A few commenters asked for institutional aid/net tuition maps. Since net tuition (tuition minus grant aid) includes institutional aid/grants, I will focus on net tuition in this post. The one caveat is that per-student aid data is only available for “full-time, first-time degree/certificate-seeking undergraduates,” meaning that this is really an estimate of net tuition for those students. It is likely a reasonable estimate of net tuition for students in general, but this is not always the case (e.g. if a college front-loads institutional grants to lure students in that first year—see the graph here). Also note that I had to report 2010-11 figures for data availability reasons, and that a negative number for net tuition doesn’t quite mean that the students are “paid” to go to college; it just means that the student has some extra grant money after paying tuition to help pay for books, transportation, and room and board.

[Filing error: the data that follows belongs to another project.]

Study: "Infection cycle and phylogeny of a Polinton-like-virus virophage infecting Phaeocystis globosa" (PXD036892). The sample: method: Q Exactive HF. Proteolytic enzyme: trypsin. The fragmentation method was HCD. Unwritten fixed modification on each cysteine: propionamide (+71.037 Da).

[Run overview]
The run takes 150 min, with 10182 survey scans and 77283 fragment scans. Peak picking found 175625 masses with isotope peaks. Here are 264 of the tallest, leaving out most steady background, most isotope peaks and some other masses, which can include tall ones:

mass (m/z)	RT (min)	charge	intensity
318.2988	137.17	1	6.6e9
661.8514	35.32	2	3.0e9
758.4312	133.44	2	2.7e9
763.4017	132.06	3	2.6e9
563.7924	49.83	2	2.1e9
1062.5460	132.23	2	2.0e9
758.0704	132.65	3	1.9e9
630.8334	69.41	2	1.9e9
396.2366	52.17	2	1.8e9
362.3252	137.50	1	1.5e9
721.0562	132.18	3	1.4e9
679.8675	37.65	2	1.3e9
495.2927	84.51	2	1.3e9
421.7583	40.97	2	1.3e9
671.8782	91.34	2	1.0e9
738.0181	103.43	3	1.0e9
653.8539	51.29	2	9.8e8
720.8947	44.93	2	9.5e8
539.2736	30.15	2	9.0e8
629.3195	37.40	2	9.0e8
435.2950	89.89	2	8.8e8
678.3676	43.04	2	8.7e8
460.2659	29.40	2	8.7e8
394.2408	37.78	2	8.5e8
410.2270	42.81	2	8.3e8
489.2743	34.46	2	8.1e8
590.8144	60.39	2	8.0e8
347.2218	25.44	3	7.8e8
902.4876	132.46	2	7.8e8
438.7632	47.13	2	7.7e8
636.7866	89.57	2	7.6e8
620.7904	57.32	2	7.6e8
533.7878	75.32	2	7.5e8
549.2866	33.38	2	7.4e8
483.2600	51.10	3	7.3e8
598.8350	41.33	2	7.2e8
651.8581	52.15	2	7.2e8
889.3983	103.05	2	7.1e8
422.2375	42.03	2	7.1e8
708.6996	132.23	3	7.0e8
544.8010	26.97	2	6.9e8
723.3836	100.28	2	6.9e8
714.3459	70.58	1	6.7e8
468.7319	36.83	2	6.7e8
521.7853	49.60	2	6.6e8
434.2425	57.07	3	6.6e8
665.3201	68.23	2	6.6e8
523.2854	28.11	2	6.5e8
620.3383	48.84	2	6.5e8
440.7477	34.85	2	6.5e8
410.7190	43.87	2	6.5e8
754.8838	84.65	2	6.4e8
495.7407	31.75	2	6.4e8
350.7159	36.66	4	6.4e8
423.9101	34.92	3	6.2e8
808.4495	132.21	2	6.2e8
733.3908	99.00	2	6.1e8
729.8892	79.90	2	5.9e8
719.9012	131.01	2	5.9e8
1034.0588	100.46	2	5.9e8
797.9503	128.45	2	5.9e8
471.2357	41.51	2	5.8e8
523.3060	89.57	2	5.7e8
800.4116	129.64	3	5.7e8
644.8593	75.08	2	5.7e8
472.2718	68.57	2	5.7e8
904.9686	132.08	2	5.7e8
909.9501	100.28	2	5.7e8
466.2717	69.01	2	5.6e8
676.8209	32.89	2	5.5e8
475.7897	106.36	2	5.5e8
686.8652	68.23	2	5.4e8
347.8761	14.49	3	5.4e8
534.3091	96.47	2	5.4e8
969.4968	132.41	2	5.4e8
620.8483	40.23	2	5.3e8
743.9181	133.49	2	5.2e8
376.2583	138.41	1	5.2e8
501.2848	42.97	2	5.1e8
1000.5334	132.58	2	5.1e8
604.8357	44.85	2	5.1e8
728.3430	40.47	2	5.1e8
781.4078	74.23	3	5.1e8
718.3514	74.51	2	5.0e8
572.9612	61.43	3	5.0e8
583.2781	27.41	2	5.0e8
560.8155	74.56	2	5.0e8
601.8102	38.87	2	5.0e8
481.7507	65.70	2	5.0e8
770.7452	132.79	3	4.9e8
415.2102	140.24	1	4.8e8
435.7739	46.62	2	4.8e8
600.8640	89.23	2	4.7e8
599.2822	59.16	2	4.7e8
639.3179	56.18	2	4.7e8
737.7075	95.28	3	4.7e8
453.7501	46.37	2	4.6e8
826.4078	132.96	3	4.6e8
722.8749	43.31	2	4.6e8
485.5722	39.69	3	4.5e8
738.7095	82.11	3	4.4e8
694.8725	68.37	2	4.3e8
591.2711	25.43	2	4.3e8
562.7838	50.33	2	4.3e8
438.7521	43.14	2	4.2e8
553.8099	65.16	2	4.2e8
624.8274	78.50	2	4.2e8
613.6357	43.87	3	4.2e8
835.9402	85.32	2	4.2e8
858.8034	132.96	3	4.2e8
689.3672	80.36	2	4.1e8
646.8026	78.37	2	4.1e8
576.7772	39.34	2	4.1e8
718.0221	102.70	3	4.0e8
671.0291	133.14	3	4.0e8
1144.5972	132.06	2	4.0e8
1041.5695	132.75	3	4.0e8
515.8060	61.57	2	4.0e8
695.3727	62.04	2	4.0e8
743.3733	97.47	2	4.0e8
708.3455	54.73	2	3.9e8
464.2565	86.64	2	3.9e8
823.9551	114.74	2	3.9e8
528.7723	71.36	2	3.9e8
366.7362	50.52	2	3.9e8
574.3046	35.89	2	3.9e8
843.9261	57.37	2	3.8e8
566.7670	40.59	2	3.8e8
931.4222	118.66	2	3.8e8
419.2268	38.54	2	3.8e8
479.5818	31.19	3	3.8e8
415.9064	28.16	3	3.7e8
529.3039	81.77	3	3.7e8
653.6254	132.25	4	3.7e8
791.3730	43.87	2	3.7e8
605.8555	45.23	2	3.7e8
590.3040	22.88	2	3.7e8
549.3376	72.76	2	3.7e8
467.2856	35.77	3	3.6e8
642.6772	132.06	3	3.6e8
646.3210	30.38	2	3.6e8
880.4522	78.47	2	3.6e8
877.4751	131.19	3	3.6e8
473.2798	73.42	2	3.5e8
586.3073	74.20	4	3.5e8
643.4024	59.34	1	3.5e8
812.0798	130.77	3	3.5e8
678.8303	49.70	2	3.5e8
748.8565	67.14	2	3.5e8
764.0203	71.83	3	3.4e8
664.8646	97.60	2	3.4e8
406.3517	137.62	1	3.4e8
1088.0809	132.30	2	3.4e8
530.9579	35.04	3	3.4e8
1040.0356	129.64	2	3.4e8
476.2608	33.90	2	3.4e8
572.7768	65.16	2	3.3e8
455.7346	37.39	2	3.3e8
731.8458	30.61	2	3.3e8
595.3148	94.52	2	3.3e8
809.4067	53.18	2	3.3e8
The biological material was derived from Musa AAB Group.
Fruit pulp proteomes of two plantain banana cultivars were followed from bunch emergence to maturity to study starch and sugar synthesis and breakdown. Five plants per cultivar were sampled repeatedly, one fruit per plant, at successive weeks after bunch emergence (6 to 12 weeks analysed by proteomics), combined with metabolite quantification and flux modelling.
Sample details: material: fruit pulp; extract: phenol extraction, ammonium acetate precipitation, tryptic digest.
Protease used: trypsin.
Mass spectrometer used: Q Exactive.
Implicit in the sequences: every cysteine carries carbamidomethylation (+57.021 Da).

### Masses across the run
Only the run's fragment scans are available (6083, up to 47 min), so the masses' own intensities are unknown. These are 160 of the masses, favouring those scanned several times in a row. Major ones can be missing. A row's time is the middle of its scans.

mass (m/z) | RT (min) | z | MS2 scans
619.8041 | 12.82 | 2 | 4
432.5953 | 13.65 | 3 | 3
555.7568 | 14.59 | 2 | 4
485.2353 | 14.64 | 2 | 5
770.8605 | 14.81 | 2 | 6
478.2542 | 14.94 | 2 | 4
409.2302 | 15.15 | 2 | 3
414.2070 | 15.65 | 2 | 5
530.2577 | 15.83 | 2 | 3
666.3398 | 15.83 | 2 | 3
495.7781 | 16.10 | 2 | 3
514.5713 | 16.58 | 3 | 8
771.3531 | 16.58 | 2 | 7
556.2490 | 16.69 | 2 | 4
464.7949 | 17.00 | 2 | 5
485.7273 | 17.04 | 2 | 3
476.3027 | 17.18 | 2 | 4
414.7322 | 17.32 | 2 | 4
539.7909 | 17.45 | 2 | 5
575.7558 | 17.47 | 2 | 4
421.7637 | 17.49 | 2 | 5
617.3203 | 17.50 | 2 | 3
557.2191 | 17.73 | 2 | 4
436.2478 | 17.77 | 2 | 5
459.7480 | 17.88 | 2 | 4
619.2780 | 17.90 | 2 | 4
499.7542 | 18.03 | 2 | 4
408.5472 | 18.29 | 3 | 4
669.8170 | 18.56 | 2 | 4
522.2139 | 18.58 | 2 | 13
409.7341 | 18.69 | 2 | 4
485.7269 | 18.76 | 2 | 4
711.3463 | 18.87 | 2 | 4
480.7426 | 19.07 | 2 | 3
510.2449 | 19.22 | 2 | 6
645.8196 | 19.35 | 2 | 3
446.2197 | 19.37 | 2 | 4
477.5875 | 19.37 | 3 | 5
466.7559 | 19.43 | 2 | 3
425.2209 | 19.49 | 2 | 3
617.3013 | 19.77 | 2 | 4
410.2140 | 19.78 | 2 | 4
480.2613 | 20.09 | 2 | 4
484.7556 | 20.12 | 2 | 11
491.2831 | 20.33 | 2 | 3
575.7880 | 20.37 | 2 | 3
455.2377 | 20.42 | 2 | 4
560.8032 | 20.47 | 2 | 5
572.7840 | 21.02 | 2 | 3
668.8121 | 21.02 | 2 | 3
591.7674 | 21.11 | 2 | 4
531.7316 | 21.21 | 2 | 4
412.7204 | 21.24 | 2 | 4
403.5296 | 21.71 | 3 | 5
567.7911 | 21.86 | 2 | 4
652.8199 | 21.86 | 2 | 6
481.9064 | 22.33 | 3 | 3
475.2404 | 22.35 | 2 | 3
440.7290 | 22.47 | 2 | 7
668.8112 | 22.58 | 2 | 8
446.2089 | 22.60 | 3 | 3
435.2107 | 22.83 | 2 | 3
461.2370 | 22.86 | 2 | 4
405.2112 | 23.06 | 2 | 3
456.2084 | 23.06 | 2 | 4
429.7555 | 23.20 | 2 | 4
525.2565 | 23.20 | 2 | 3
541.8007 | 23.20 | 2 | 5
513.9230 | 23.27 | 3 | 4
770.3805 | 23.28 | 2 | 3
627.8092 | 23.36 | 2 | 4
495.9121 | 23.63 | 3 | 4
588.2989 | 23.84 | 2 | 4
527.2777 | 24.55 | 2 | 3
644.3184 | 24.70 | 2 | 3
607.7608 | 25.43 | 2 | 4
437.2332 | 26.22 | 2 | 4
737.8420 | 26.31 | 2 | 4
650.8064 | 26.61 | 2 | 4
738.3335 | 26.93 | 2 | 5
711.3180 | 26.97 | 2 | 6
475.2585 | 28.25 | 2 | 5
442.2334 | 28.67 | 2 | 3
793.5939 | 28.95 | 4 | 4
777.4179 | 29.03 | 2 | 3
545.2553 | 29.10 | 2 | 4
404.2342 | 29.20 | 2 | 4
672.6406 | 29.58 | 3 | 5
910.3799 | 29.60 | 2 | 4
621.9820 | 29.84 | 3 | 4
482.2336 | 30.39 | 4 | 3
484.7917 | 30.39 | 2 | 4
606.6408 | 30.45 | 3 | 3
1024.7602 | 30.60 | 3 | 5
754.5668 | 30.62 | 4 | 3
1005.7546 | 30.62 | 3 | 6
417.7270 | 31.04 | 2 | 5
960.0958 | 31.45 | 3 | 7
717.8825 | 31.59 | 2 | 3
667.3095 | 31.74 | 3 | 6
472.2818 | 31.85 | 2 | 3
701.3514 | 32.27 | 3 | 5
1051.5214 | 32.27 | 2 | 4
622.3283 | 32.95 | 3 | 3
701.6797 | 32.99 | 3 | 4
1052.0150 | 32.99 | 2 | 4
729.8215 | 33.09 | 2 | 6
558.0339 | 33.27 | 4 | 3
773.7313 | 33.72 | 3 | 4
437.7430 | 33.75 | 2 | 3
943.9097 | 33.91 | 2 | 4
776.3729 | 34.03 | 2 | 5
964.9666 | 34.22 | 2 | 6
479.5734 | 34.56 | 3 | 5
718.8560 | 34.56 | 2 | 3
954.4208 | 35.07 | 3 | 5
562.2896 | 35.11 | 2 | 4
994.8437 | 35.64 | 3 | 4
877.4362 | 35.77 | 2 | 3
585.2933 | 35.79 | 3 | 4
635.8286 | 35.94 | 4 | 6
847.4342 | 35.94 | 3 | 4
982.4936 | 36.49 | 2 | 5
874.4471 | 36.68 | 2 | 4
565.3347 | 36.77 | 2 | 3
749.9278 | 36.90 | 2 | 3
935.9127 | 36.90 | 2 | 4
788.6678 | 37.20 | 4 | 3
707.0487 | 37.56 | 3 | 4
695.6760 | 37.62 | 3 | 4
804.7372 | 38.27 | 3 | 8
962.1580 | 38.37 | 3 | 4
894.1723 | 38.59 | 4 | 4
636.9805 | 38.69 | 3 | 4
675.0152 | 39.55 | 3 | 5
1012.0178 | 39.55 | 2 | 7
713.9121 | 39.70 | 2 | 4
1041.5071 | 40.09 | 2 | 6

Below are the enrollment-weighted, average net tuition maps for four- and two-year colleges.
When compared to the published tuition maps, the same general patterns largely hold for four-year colleges: Net tuition is highest in the Northeast, and lowest in the non-coastal Southwest. But there are some noteworthy differences: Nevada drops out of the lowest category, and New Mexico, Arkansas, and Mississippi join. And some states in the Plains and Rocky Mountains are relatively less affordable on a net tuition basis than they appeared when rating colleges only on tuition.
The changes for two-year colleges are more substantial. Many Great Lakes and Plains states compared relatively favorably based on published tuition but are among the most expensive states to attend community college on a net tuition basis. In contrast, almost all Southern states have very affordable community colleges.